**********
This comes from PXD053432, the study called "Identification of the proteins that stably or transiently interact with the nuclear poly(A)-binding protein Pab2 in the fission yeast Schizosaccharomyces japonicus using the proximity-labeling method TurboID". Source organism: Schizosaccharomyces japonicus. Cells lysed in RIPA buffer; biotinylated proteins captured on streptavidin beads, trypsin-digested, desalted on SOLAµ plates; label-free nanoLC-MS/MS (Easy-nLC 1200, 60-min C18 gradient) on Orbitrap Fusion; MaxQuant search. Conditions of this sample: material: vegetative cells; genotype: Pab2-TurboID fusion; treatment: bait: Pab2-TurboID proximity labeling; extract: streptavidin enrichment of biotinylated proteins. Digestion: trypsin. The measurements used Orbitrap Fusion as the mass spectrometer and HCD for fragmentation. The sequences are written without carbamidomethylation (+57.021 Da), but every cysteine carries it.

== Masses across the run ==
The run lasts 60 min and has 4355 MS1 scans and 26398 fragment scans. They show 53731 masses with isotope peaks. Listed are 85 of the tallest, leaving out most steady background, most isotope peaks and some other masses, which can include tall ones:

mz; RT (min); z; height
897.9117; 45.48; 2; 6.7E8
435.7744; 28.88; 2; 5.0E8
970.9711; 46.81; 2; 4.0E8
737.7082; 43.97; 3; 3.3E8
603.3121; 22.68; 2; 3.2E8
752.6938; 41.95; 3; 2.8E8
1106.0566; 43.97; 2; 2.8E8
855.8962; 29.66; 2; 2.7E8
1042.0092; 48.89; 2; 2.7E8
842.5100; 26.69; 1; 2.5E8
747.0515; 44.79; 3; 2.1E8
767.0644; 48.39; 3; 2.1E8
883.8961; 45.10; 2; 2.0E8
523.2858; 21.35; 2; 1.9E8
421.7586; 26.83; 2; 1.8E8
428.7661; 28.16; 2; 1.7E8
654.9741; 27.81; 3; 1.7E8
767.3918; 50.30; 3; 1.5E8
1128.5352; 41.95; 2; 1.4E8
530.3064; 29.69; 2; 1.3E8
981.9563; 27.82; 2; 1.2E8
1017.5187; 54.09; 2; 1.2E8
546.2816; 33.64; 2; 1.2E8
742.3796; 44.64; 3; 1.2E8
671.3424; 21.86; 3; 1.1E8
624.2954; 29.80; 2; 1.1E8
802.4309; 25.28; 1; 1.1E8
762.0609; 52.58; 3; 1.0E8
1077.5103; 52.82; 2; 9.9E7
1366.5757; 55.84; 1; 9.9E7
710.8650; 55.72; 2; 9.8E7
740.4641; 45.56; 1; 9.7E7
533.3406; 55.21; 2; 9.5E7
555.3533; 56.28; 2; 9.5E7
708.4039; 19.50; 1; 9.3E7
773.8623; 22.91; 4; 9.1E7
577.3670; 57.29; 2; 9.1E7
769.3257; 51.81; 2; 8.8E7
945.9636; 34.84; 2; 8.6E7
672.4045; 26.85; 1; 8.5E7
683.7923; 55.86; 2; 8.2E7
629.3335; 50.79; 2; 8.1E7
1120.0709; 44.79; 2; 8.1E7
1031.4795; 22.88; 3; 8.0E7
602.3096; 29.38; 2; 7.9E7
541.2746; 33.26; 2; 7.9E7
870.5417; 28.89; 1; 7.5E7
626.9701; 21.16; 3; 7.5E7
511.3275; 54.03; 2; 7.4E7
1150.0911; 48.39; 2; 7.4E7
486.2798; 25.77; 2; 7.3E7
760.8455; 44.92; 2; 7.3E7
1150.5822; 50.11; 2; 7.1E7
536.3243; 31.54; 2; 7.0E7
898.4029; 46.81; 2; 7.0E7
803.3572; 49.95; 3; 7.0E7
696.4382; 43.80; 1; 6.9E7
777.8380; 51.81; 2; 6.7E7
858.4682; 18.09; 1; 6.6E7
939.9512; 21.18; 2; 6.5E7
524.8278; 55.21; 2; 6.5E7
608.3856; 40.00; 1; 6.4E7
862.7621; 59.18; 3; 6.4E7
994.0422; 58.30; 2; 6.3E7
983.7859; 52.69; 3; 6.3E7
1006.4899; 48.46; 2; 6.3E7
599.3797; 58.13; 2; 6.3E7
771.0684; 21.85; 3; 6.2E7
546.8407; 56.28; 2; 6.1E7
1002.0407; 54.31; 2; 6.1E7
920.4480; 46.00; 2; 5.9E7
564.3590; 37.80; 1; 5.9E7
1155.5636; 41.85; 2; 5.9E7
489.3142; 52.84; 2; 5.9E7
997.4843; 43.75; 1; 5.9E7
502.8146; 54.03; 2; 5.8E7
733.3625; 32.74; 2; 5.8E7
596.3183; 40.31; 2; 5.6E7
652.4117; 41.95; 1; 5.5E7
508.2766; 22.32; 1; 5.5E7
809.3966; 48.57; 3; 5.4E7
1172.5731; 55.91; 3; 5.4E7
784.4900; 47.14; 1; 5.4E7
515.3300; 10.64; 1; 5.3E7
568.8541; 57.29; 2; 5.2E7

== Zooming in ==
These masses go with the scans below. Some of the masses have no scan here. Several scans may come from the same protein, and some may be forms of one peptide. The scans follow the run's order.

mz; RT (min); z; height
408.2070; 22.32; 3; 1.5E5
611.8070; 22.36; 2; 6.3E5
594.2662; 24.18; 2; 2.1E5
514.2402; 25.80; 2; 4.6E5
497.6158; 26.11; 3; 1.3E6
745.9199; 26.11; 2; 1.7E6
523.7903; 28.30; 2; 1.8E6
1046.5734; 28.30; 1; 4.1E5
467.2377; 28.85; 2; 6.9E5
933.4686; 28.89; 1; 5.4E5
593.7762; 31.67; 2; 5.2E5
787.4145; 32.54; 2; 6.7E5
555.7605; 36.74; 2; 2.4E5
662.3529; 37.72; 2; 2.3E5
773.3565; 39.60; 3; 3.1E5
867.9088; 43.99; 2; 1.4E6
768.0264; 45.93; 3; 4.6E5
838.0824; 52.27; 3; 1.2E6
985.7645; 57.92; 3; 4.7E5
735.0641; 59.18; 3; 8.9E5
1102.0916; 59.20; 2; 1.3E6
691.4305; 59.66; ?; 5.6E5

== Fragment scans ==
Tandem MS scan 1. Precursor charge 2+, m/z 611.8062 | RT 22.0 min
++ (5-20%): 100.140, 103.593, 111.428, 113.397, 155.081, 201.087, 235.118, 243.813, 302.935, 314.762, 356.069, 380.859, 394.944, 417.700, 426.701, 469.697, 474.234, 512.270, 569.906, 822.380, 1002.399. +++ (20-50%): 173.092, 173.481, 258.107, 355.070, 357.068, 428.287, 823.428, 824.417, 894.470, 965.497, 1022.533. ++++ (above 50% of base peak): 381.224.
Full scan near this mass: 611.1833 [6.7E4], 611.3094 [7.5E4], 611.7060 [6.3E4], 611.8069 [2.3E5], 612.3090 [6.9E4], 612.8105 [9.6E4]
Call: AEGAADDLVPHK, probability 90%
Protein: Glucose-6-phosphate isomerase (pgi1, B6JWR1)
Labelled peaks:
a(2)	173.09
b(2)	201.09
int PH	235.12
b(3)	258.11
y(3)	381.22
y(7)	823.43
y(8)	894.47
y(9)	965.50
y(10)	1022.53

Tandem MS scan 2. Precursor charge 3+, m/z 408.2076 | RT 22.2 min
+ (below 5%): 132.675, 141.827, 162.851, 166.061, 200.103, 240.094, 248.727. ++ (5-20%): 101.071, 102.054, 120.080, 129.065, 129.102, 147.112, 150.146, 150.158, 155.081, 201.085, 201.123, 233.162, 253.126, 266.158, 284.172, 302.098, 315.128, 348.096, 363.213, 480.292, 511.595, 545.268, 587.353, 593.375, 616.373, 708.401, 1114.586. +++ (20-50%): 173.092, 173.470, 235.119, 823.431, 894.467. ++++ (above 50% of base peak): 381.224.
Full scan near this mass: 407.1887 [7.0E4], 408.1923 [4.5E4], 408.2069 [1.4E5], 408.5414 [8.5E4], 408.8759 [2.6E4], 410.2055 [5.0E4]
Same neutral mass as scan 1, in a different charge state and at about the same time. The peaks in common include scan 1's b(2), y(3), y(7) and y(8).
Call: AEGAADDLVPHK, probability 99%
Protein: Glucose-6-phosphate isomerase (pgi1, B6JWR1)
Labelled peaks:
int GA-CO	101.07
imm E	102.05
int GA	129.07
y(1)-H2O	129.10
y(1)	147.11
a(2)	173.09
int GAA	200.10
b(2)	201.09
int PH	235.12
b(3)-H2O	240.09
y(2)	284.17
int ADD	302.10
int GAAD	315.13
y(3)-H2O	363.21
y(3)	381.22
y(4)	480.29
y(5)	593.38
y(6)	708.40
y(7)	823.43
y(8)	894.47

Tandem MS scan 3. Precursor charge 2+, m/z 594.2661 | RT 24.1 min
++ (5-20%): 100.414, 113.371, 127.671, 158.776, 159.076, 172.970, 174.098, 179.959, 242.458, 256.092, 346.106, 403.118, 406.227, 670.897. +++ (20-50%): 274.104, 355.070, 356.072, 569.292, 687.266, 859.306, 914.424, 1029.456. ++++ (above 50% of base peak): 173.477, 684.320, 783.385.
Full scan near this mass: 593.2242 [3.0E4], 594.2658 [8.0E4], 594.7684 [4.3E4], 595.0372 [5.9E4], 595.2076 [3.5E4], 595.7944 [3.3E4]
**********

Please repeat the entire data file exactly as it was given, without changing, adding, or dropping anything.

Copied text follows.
This comes from PXD053432, the study called "Identification of the proteins that stably or transiently interact with the nuclear poly(A)-binding protein Pab2 in the fission yeast Schizosaccharomyces japonicus using the proximity-labeling method TurboID". Source organism: Schizosaccharomyces japonicus. Cells lysed in RIPA buffer; biotinylated proteins captured on streptavidin beads, trypsin-digested, desalted on SOLAµ plates; label-free nanoLC-MS/MS (Easy-nLC 1200, 60-min C18 gradient) on Orbitrap Fusion; MaxQuant search. Conditions of this sample: material: vegetative cells; genotype: Pab2-TurboID fusion; treatment: bait: Pab2-TurboID proximity labeling; extract: streptavidin enrichment of biotinylated proteins. Digestion: trypsin. The measurements used Orbitrap Fusion as the mass spectrometer and HCD for fragmentation. The sequences are written without carbamidomethylation (+57.021 Da), but every cysteine carries it.

== Masses across the run ==
The run lasts 60 min and has 4355 MS1 scans and 26398 fragment scans. They show 53731 masses with isotope peaks. Listed are 85 of the tallest, leaving out most steady background, most isotope peaks and some other masses, which can include tall ones:

mz; RT (min); z; height
897.9117; 45.48; 2; 6.7E8
435.7744; 28.88; 2; 5.0E8
970.9711; 46.81; 2; 4.0E8
737.7082; 43.97; 3; 3.3E8
603.3121; 22.68; 2; 3.2E8
752.6938; 41.95; 3; 2.8E8
1106.0566; 43.97; 2; 2.8E8
855.8962; 29.66; 2; 2.7E8
1042.0092; 48.89; 2; 2.7E8
842.5100; 26.69; 1; 2.5E8
747.0515; 44.79; 3; 2.1E8
767.0644; 48.39; 3; 2.1E8
883.8961; 45.10; 2; 2.0E8
523.2858; 21.35; 2; 1.9E8
421.7586; 26.83; 2; 1.8E8
428.7661; 28.16; 2; 1.7E8
654.9741; 27.81; 3; 1.7E8
767.3918; 50.30; 3; 1.5E8
1128.5352; 41.95; 2; 1.4E8
530.3064; 29.69; 2; 1.3E8
981.9563; 27.82; 2; 1.2E8
1017.5187; 54.09; 2; 1.2E8
546.2816; 33.64; 2; 1.2E8
742.3796; 44.64; 3; 1.2E8
671.3424; 21.86; 3; 1.1E8
624.2954; 29.80; 2; 1.1E8
802.4309; 25.28; 1; 1.1E8
762.0609; 52.58; 3; 1.0E8
1077.5103; 52.82; 2; 9.9E7
1366.5757; 55.84; 1; 9.9E7
710.8650; 55.72; 2; 9.8E7
740.4641; 45.56; 1; 9.7E7
533.3406; 55.21; 2; 9.5E7
555.3533; 56.28; 2; 9.5E7
708.4039; 19.50; 1; 9.3E7
773.8623; 22.91; 4; 9.1E7
577.3670; 57.29; 2; 9.1E7
769.3257; 51.81; 2; 8.8E7
945.9636; 34.84; 2; 8.6E7
672.4045; 26.85; 1; 8.5E7
683.7923; 55.86; 2; 8.2E7
629.3335; 50.79; 2; 8.1E7
1120.0709; 44.79; 2; 8.1E7
1031.4795; 22.88; 3; 8.0E7
602.3096; 29.38; 2; 7.9E7
541.2746; 33.26; 2; 7.9E7
870.5417; 28.89; 1; 7.5E7
626.9701; 21.16; 3; 7.5E7
511.3275; 54.03; 2; 7.4E7
1150.0911; 48.39; 2; 7.4E7
486.2798; 25.77; 2; 7.3E7
760.8455; 44.92; 2; 7.3E7
1150.5822; 50.11; 2; 7.1E7
536.3243; 31.54; 2; 7.0E7
898.4029; 46.81; 2; 7.0E7
803.3572; 49.95; 3; 7.0E7
696.4382; 43.80; 1; 6.9E7
777.8380; 51.81; 2; 6.7E7
858.4682; 18.09; 1; 6.6E7
939.9512; 21.18; 2; 6.5E7
524.8278; 55.21; 2; 6.5E7
608.3856; 40.00; 1; 6.4E7
862.7621; 59.18; 3; 6.4E7
994.0422; 58.30; 2; 6.3E7
983.7859; 52.69; 3; 6.3E7
1006.4899; 48.46; 2; 6.3E7
599.3797; 58.13; 2; 6.3E7
771.0684; 21.85; 3; 6.2E7
546.8407; 56.28; 2; 6.1E7
1002.0407; 54.31; 2; 6.1E7
920.4480; 46.00; 2; 5.9E7
564.3590; 37.80; 1; 5.9E7
1155.5636; 41.85; 2; 5.9E7
489.3142; 52.84; 2; 5.9E7
997.4843; 43.75; 1; 5.9E7
502.8146; 54.03; 2; 5.8E7
733.3625; 32.74; 2; 5.8E7
596.3183; 40.31; 2; 5.6E7
652.4117; 41.95; 1; 5.5E7
508.2766; 22.32; 1; 5.5E7
809.3966; 48.57; 3; 5.4E7
1172.5731; 55.91; 3; 5.4E7
784.4900; 47.14; 1; 5.4E7
515.3300; 10.64; 1; 5.3E7
568.8541; 57.29; 2; 5.2E7

== Zooming in ==
These masses go with the scans below. Some of the masses have no scan here. Several scans may come from the same protein, and some may be forms of one peptide. The scans follow the run's order.

mz; RT (min); z; height
408.2070; 22.32; 3; 1.5E5
611.8070; 22.36; 2; 6.3E5
594.2662; 24.18; 2; 2.1E5
514.2402; 25.80; 2; 4.6E5
497.6158; 26.11; 3; 1.3E6
745.9199; 26.11; 2; 1.7E6
523.7903; 28.30; 2; 1.8E6
1046.5734; 28.30; 1; 4.1E5
467.2377; 28.85; 2; 6.9E5
933.4686; 28.89; 1; 5.4E5
593.7762; 31.67; 2; 5.2E5
787.4145; 32.54; 2; 6.7E5
555.7605; 36.74; 2; 2.4E5
662.3529; 37.72; 2; 2.3E5
773.3565; 39.60; 3; 3.1E5
867.9088; 43.99; 2; 1.4E6
768.0264; 45.93; 3; 4.6E5
838.0824; 52.27; 3; 1.2E6
985.7645; 57.92; 3; 4.7E5
735.0641; 59.18; 3; 8.9E5
1102.0916; 59.20; 2; 1.3E6
691.4305; 59.66; ?; 5.6E5

== Fragment scans ==
Tandem MS scan 1. Precursor charge 2+, m/z 611.8062 | RT 22.0 min
++ (5-20%): 100.140, 103.593, 111.428, 113.397, 155.081, 201.087, 235.118, 243.813, 302.935, 314.762, 356.069, 380.859, 394.944, 417.700, 426.701, 469.697, 474.234, 512.270, 569.906, 822.380, 1002.399. +++ (20-50%): 173.092, 173.481, 258.107, 355.070, 357.068, 428.287, 823.428, 824.417, 894.470, 965.497, 1022.533. ++++ (above 50% of base peak): 381.224.
Full scan near this mass: 611.1833 [6.7E4], 611.3094 [7.5E4], 611.7060 [6.3E4], 611.8069 [2.3E5], 612.3090 [6.9E4], 612.8105 [9.6E4]
Call: AEGAADDLVPHK, probability 90%
Protein: Glucose-6-phosphate isomerase (pgi1, B6JWR1)
Labelled peaks:
a(2)	173.09
b(2)	201.09
int PH	235.12
b(3)	258.11
y(3)	381.22
y(7)	823.43
y(8)	894.47
y(9)	965.50
y(10)	1022.53

Tandem MS scan 2. Precursor charge 3+, m/z 408.2076 | RT 22.2 min
+ (below 5%): 132.675, 141.827, 162.851, 166.061, 200.103, 240.094, 248.727. ++ (5-20%): 101.071, 102.054, 120.080, 129.065, 129.102, 147.112, 150.146, 150.158, 155.081, 201.085, 201.123, 233.162, 253.126, 266.158, 284.172, 302.098, 315.128, 348.096, 363.213, 480.292, 511.595, 545.268, 587.353, 593.375, 616.373, 708.401, 1114.586. +++ (20-50%): 173.092, 173.470, 235.119, 823.431, 894.467. ++++ (above 50% of base peak): 381.224.
Full scan near this mass: 407.1887 [7.0E4], 408.1923 [4.5E4], 408.2069 [1.4E5], 408.5414 [8.5E4], 408.8759 [2.6E4], 410.2055 [5.0E4]
Same neutral mass as scan 1, in a different charge state and at about the same time. The peaks in common include scan 1's b(2), y(3), y(7) and y(8).
Call: AEGAADDLVPHK, probability 99%
Protein: Glucose-6-phosphate isomerase (pgi1, B6JWR1)
Labelled peaks:
int GA-CO	101.07
imm E	102.05
int GA	129.07
y(1)-H2O	129.10
y(1)	147.11
a(2)	173.09
int GAA	200.10
b(2)	201.09
int PH	235.12
b(3)-H2O	240.09
y(2)	284.17
int ADD	302.10
int GAAD	315.13
y(3)-H2O	363.21
y(3)	381.22
y(4)	480.29
y(5)	593.38
y(6)	708.40
y(7)	823.43
y(8)	894.47

Tandem MS scan 3. Precursor charge 2+, m/z 594.2661 | RT 24.1 min
++ (5-20%): 100.414, 113.371, 127.671, 158.776, 159.076, 172.970, 174.098, 179.959, 242.458, 256.092, 346.106, 403.118, 406.227, 670.897. +++ (20-50%): 274.104, 355.070, 356.072, 569.292, 687.266, 859.306, 914.424, 1029.456. ++++ (above 50% of base peak): 173.477, 684.320, 783.385.
Full scan near this mass: 593.2242 [3.0E4], 594.2658 [8.0E4], 594.7684 [4.3E4], 595.0372 [5.9E4], 595.2076 [3.5E4], 595.7944 [3.3E4]